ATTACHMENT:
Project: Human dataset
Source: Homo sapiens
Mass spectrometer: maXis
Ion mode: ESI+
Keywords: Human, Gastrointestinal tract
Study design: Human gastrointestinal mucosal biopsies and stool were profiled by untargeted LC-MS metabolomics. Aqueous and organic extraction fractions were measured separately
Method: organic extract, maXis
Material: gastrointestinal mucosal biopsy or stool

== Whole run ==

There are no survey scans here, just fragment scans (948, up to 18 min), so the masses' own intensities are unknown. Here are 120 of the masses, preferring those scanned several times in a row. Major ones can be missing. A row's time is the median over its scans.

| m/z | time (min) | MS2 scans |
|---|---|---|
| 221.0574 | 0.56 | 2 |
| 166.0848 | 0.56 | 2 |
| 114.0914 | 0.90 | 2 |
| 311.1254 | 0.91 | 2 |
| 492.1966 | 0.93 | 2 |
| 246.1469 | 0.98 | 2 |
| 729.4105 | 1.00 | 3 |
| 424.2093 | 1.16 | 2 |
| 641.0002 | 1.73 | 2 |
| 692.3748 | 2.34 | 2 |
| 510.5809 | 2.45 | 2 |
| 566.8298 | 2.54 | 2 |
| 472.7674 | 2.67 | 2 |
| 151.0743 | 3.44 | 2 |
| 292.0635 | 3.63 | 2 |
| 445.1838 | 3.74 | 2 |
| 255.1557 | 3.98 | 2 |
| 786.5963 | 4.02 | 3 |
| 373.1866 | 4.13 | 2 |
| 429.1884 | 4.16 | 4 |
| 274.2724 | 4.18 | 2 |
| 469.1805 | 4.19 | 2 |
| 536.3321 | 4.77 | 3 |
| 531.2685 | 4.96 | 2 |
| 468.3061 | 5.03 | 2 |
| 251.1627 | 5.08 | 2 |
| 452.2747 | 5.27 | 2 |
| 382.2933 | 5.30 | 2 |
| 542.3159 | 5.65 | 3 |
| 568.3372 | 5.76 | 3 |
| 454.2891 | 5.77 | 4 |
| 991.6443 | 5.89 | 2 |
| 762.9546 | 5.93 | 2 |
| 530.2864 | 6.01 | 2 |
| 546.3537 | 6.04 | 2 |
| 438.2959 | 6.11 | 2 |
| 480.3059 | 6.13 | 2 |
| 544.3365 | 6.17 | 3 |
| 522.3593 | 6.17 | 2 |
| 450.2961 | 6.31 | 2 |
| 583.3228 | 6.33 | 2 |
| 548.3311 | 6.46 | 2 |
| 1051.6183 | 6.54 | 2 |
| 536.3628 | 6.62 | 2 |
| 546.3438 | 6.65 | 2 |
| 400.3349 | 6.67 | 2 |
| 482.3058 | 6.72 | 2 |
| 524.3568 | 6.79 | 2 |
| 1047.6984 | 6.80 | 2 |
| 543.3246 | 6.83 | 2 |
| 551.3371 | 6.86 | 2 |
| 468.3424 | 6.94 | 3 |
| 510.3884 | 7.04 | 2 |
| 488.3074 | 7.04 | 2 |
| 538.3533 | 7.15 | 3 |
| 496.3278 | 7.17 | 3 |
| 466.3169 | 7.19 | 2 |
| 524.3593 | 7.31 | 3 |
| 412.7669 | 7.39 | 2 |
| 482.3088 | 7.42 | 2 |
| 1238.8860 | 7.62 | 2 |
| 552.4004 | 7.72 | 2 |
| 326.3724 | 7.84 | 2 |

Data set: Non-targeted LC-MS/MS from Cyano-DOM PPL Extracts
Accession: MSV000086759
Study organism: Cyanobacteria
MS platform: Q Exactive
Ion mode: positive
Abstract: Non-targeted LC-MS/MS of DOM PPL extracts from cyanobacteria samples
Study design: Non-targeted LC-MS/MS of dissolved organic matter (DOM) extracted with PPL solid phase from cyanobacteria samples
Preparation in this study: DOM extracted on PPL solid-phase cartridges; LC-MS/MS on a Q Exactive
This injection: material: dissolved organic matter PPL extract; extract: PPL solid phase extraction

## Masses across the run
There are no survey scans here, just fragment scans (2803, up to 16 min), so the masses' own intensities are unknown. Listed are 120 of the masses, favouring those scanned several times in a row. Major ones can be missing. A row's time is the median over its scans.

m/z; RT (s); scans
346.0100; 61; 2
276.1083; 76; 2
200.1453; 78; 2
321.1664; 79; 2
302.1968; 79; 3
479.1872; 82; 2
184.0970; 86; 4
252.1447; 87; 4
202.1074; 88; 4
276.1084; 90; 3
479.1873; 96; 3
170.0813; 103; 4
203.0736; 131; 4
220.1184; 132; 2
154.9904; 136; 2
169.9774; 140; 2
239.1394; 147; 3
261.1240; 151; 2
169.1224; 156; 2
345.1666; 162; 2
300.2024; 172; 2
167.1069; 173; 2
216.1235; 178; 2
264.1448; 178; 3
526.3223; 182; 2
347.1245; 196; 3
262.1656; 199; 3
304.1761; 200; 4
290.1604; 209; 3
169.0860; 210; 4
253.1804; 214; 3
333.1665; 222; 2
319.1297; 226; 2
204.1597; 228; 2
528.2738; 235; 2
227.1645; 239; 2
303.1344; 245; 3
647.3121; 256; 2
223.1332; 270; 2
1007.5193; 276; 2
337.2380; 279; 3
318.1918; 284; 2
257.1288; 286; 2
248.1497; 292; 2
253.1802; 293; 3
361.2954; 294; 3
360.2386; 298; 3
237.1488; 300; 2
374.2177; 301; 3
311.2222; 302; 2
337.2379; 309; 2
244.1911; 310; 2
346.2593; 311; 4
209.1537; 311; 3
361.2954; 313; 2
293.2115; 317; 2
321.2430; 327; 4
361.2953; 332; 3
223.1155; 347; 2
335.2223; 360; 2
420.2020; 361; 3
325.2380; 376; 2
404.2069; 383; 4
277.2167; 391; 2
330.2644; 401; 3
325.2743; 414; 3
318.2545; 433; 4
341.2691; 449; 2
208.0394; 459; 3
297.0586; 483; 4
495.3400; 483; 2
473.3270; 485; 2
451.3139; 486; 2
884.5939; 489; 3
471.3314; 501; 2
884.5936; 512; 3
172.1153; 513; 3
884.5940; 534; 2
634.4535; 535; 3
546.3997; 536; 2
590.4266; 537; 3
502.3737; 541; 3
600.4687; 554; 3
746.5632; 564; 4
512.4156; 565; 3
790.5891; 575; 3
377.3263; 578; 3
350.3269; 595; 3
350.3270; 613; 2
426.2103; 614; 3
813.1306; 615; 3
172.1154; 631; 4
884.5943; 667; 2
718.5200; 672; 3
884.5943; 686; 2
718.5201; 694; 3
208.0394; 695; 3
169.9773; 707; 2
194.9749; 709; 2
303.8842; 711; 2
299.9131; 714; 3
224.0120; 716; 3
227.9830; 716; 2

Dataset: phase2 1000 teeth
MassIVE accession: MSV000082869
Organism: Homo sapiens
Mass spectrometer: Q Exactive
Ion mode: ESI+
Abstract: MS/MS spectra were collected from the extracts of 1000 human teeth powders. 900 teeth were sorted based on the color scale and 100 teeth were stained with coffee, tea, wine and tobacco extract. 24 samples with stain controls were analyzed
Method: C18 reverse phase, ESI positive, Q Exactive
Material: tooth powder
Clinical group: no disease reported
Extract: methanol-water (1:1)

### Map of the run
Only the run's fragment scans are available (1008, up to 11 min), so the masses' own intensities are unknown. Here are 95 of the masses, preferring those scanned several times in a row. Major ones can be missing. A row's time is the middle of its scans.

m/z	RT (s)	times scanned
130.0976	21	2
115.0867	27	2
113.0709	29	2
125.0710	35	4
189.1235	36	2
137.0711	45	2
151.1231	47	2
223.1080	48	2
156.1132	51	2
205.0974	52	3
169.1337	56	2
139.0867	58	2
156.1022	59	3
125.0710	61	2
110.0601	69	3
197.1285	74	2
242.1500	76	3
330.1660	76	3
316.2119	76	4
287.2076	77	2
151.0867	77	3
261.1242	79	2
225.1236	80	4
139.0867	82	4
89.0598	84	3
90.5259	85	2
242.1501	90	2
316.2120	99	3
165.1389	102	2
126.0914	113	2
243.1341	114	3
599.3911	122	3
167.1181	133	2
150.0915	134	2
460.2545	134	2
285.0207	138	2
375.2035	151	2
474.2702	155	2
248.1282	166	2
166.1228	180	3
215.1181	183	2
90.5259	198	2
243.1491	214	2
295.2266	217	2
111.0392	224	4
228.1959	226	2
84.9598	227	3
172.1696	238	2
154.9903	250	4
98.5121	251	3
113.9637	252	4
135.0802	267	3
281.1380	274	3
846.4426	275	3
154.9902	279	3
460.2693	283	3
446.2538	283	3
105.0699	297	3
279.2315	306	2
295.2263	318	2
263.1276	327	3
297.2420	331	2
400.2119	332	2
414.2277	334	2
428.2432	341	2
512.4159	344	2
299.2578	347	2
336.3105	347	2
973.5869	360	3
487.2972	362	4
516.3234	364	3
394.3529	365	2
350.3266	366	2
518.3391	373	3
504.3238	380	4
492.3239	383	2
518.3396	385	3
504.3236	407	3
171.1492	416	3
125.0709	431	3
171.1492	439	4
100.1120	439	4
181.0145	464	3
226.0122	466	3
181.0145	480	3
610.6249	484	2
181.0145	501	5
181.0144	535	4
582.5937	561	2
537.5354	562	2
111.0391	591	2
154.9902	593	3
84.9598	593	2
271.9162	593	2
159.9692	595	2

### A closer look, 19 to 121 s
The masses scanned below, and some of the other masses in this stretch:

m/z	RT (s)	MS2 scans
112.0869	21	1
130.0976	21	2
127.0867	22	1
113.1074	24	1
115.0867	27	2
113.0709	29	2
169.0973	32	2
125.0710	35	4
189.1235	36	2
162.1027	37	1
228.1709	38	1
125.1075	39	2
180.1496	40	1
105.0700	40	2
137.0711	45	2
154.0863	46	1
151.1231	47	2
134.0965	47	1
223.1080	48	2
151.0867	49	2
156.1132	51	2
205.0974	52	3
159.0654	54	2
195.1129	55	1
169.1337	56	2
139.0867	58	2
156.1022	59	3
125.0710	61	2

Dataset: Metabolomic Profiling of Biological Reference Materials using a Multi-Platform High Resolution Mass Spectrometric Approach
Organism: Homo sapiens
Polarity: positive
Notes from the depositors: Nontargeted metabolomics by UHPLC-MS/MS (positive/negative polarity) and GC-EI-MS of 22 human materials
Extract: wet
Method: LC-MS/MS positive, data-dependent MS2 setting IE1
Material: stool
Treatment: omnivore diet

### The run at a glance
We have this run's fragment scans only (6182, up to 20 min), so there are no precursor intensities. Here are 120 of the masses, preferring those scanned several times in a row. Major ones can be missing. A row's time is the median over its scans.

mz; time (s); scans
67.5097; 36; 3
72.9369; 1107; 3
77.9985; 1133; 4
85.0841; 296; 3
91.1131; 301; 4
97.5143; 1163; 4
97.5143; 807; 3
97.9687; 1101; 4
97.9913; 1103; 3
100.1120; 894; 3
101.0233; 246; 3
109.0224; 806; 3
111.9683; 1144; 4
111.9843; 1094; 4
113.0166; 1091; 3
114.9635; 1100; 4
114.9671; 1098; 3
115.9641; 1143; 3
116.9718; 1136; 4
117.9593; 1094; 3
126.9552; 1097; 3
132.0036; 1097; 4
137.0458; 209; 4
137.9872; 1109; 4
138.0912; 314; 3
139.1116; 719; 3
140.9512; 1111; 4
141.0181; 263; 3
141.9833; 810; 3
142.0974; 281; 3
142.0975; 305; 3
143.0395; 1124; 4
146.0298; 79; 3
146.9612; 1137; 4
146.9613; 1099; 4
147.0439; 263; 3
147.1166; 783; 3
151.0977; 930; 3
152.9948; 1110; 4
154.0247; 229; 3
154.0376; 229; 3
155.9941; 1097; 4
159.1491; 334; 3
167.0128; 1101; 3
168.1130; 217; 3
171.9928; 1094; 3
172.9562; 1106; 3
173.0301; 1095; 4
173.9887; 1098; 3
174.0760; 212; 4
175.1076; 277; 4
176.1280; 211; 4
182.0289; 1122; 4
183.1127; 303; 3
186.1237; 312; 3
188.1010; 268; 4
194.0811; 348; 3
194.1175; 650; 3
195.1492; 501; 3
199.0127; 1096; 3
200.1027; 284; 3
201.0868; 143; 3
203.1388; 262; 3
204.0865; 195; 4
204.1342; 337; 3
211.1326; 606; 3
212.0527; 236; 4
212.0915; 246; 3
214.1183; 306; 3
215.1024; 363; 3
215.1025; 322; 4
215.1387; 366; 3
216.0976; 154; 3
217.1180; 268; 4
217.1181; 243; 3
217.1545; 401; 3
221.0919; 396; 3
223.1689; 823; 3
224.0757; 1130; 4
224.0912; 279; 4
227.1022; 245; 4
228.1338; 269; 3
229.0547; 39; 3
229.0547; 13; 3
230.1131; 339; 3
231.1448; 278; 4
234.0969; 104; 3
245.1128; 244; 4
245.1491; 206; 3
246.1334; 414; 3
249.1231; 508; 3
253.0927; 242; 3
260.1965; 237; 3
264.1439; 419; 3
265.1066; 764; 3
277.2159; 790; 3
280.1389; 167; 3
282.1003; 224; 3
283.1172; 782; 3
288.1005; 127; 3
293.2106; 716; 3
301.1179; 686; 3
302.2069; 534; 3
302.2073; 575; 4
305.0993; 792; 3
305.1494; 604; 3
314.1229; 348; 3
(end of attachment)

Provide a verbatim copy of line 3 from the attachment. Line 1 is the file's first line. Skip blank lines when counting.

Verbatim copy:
Mass spectrometer: maXis